On January 4, 1975, President Ford signed into law the Magnuson-Moss Warranty Act, Title 1, ..101-112, 15 U.S.C. ..2301 et seq. This act, effective July 4, 1975, is designed to "improve the adequacy of information available to consumers, prevent deception, and improve competition in the marketing of consumer products. . . ." The Magnuson-Moss Warranty Act applies only to consumer products, which are defined as "any tangible personal property which is distributed in commerce and which is normally used for personal, family, or household purposes (including any such property intended to be attached to or installed in any real property without regard to whether it is so attached or installed)." Under Section 103 of the Act, if a warrantor sells a consumer product costing more than $15 under written warranty, the writing must state the warranty in readily understandable language as determined by standards set forth by the Federal Trade Commission. There is, however, no requirement that a warranty be given nor that any product be warranted for any length of time. Thus the Act only requires that when there is a written warranty, the warrantor clearly disclose the nature of his warranty obligation prior to the sale of the product. The consumer may then compare warranty protection, thus shopping for the "best buy." To further protect the consumer from deception, the Act requires that any written warranty must be labeled as either a "full" or a "limited" warranty. Only warranties that meet the standards of the Act may be labeled as "full." One of the most important provisions of the Act prohibits a warrantor from disclaiming or modifying any implied warranty whenever any written warranty is given or service contract entered into. Implied warranties may, however, be limited in duration if the limitation is reasonable, conscionable, and set forth in clear and unmistakable language prominently displayed on the face of the warranty. A consumer damaged by breach of warranty, or noncompliance with the act, may sue in either state or federal district court. Access to federal court, however, is severely limited by the Act's provision that no claim may be brought in federal court if: (a) The amount in controversy of any individual claim is less than $25,000; (b) the amount in controversy is less than the sum or value of $50,000 computed on the basis of all claims in the suit; or (c) a class action is brought, and the number of named plaintiffs is less than 100. In light of these requirements it is likely that most suits will be brought in state court. If the consumer prevails, he is awarded costs and attorneys' fees. Nothing in the Act invalidates any right or remedy available under state law, and most suits should proceed on claims based on both the Code and the Act.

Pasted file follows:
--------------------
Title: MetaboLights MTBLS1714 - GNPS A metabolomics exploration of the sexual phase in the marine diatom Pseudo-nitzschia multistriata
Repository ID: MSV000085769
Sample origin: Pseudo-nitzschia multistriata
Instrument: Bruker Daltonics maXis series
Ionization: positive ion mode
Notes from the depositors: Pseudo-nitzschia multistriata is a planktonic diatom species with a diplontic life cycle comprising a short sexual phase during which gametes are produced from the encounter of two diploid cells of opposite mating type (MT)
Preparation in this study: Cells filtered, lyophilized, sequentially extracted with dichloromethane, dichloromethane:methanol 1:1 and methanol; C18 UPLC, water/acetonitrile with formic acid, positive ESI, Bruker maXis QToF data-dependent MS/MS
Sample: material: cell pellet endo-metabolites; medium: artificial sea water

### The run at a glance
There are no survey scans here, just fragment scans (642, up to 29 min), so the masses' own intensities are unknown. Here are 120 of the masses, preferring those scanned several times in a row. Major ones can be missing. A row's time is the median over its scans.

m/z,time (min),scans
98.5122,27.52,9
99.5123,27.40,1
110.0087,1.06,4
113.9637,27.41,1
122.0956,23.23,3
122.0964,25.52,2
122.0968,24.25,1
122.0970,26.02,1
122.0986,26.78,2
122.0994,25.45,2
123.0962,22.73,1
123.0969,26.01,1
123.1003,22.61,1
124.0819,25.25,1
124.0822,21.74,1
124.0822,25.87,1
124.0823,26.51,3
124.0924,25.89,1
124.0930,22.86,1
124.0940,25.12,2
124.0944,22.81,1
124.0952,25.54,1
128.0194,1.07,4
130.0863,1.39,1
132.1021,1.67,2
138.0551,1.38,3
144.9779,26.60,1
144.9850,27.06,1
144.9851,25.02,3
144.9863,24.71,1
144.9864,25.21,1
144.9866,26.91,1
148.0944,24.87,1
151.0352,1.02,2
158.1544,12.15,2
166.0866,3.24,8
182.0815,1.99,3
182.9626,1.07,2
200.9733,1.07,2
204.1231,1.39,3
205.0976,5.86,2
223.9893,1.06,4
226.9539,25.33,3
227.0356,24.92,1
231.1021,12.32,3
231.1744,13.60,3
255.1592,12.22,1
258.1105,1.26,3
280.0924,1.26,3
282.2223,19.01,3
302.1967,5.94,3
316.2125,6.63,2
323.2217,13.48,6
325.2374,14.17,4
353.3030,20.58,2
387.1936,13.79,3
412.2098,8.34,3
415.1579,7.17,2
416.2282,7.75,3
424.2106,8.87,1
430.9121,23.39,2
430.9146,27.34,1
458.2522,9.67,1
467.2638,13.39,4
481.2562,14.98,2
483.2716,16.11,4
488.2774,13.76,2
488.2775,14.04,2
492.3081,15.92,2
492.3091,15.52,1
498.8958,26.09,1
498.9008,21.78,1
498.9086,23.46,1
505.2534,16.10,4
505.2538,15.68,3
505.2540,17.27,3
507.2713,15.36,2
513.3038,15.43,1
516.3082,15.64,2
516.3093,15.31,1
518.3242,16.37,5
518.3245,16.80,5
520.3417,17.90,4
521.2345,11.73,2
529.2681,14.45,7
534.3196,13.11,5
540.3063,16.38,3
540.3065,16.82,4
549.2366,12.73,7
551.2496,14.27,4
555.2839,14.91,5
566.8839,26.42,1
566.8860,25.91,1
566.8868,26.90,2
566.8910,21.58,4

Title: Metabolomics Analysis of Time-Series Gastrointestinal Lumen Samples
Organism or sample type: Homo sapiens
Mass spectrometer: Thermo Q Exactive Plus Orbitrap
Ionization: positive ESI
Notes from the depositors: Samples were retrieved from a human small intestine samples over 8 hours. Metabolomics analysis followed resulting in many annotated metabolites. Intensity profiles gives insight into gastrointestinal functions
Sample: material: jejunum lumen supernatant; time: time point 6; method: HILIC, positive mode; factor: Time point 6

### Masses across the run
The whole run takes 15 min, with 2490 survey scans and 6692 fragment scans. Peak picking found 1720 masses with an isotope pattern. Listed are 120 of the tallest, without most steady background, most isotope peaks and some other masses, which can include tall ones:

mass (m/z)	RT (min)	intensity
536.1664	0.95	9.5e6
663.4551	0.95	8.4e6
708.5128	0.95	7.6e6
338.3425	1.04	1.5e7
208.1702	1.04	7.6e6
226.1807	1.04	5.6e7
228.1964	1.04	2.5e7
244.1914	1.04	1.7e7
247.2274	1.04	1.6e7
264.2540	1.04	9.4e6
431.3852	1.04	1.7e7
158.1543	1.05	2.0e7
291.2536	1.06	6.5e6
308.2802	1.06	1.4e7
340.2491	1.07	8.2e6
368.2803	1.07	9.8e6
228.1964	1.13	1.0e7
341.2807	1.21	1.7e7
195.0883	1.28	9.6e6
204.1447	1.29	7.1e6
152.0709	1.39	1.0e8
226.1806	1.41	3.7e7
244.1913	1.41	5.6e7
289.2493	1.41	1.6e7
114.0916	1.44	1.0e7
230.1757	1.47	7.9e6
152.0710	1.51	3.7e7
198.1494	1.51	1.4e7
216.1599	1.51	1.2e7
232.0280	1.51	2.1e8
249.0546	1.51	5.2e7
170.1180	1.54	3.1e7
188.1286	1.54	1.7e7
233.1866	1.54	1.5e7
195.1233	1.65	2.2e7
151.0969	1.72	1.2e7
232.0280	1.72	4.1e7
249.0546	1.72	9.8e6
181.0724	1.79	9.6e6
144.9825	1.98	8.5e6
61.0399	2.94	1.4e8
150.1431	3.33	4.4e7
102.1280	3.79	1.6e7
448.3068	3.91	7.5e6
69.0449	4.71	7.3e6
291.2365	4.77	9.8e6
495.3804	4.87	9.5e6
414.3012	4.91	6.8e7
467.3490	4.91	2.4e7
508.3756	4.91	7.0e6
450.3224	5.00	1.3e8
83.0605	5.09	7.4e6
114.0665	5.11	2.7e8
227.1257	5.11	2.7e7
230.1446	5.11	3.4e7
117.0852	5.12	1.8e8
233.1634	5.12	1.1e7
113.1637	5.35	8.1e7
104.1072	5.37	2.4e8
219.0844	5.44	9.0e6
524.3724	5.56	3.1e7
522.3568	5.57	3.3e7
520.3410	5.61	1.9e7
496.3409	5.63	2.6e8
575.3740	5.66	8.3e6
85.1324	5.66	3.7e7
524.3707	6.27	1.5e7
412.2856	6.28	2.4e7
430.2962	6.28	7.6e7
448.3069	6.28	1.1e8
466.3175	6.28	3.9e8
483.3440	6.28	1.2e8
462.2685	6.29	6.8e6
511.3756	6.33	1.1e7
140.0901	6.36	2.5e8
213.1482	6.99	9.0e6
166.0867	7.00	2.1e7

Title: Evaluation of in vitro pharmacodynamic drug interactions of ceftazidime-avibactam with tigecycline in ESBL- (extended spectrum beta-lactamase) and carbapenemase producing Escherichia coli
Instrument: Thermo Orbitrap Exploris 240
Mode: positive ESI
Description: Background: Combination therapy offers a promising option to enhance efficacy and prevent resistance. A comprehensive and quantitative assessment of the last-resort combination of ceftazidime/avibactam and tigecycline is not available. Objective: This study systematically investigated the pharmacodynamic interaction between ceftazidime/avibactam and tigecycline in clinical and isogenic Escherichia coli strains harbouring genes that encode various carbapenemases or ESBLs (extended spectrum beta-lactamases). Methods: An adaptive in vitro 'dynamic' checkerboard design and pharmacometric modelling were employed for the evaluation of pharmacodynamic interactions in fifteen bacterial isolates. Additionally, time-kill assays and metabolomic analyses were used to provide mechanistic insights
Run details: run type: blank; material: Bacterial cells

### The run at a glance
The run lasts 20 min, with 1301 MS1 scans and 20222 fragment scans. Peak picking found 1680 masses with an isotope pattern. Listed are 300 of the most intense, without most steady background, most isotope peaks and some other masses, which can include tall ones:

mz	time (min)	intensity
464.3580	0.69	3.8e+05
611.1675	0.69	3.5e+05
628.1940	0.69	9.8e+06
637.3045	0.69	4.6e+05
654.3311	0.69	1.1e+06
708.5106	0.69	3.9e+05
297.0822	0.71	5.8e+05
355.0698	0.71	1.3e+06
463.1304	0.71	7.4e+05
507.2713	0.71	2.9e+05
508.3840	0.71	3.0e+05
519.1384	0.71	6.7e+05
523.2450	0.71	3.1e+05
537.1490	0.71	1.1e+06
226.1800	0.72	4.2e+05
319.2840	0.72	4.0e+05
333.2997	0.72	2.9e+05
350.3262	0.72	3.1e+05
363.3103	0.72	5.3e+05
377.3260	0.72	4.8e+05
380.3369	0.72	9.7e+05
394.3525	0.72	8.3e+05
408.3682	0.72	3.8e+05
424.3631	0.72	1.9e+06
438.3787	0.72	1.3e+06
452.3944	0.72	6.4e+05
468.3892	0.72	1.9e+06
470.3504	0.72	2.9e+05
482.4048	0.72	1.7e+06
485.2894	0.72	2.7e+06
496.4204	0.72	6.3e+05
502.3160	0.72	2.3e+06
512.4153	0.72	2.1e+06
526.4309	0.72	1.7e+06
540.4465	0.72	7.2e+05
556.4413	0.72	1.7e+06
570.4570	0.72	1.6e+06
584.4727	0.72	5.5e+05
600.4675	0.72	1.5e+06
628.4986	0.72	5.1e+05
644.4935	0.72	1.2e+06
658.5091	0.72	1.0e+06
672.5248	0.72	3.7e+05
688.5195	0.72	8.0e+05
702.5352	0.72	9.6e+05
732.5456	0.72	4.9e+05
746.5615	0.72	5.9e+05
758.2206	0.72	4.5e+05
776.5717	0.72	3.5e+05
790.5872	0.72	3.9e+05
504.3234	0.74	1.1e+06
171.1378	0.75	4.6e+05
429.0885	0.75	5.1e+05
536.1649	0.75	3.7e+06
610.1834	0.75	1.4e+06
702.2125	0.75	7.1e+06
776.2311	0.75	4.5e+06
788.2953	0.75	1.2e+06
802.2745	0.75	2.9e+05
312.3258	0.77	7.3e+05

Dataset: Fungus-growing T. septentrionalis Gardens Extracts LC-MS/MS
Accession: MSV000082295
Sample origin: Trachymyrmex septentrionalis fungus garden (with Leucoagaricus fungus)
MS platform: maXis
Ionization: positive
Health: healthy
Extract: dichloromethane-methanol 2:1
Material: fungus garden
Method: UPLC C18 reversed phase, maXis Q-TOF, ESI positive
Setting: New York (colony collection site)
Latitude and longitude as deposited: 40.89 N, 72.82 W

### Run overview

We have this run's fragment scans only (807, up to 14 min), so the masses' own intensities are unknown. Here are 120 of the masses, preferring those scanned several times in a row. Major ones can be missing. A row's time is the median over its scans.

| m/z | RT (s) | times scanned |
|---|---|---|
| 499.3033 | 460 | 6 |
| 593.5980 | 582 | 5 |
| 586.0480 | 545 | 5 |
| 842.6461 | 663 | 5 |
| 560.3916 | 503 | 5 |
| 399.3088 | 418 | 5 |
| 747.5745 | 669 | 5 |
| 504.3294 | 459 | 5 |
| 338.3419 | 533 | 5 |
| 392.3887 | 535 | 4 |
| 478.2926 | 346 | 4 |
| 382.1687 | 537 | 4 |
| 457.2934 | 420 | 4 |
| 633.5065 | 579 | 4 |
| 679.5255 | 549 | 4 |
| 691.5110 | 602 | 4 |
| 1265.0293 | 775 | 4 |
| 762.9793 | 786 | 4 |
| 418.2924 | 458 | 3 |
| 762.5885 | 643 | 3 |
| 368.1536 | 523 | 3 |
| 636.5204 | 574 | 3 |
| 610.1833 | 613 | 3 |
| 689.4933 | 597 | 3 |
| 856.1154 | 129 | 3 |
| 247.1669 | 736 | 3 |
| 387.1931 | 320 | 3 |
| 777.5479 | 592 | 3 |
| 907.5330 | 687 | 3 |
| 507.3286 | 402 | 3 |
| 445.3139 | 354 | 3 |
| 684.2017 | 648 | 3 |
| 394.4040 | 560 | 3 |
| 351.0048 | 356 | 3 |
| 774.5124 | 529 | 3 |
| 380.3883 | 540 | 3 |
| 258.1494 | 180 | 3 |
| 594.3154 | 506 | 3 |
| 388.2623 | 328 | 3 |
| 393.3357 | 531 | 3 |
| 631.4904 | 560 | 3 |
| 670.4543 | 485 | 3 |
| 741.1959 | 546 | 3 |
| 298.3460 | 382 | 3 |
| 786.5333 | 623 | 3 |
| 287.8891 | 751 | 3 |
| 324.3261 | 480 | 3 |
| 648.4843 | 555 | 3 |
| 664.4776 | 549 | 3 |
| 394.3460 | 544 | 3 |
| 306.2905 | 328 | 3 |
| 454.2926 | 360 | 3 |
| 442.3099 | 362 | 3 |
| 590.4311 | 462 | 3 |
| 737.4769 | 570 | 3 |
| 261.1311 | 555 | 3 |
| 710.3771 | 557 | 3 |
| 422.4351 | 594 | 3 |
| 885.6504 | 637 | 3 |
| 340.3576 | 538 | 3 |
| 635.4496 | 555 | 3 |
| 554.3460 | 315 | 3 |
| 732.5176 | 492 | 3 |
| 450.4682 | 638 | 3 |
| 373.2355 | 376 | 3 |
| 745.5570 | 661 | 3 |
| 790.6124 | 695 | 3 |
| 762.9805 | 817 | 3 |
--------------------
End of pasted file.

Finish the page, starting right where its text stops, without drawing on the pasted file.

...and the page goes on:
The Magnuson-Moss Warranty Act is the federal law that governs consumer product warranties. Passed by Congress in 1975, the Act requires manufacturers and sellers of consumer products to provide consumers with detailed information about warranty coverage. In addition, it affects both the rights of consumers and the obligations of warrantors under written warranties.
Second, Congress wanted to ensure that consumers could compare warranty coverage before buying. By comparing, consumers can choose a product with the best combination of price, features, and warranty coverage to meet their individual needs.
Finally, Congress wanted to strengthen existing incentives for companies to perform their warranty obligations in a timely and thorough manner and to resolve any disputes with a minimum of delay and expense to consumers. Thus, the Act makes it easier for consumers to pursue a remedy for breach of warranty in the courts, but it also creates a framework for companies to set up procedures for resolving disputes inexpensively and informally, without litigation.
In order to understand how the Act affects you as a businessperson, it is important first to understand what the Act does not require.
Second, the Act does not apply to oral warranties. Only written warranties are covered.
Finally, the Act does not apply to warranties on products sold for resale or for commercial purposes. The Act covers only warranties on consumer products. This means that only warranties on tangible property normally used for personal, family, or household purposes are covered. (This includes property attached to or installed on real property.) Note that applicability of the Act to a particular product does not, however, depend upon how an individual buyer will use it.
What the Magnuson-Moss Act Requires
The Act and the Rules establish three basic requirements that may apply to you, either as a warrantor or a seller.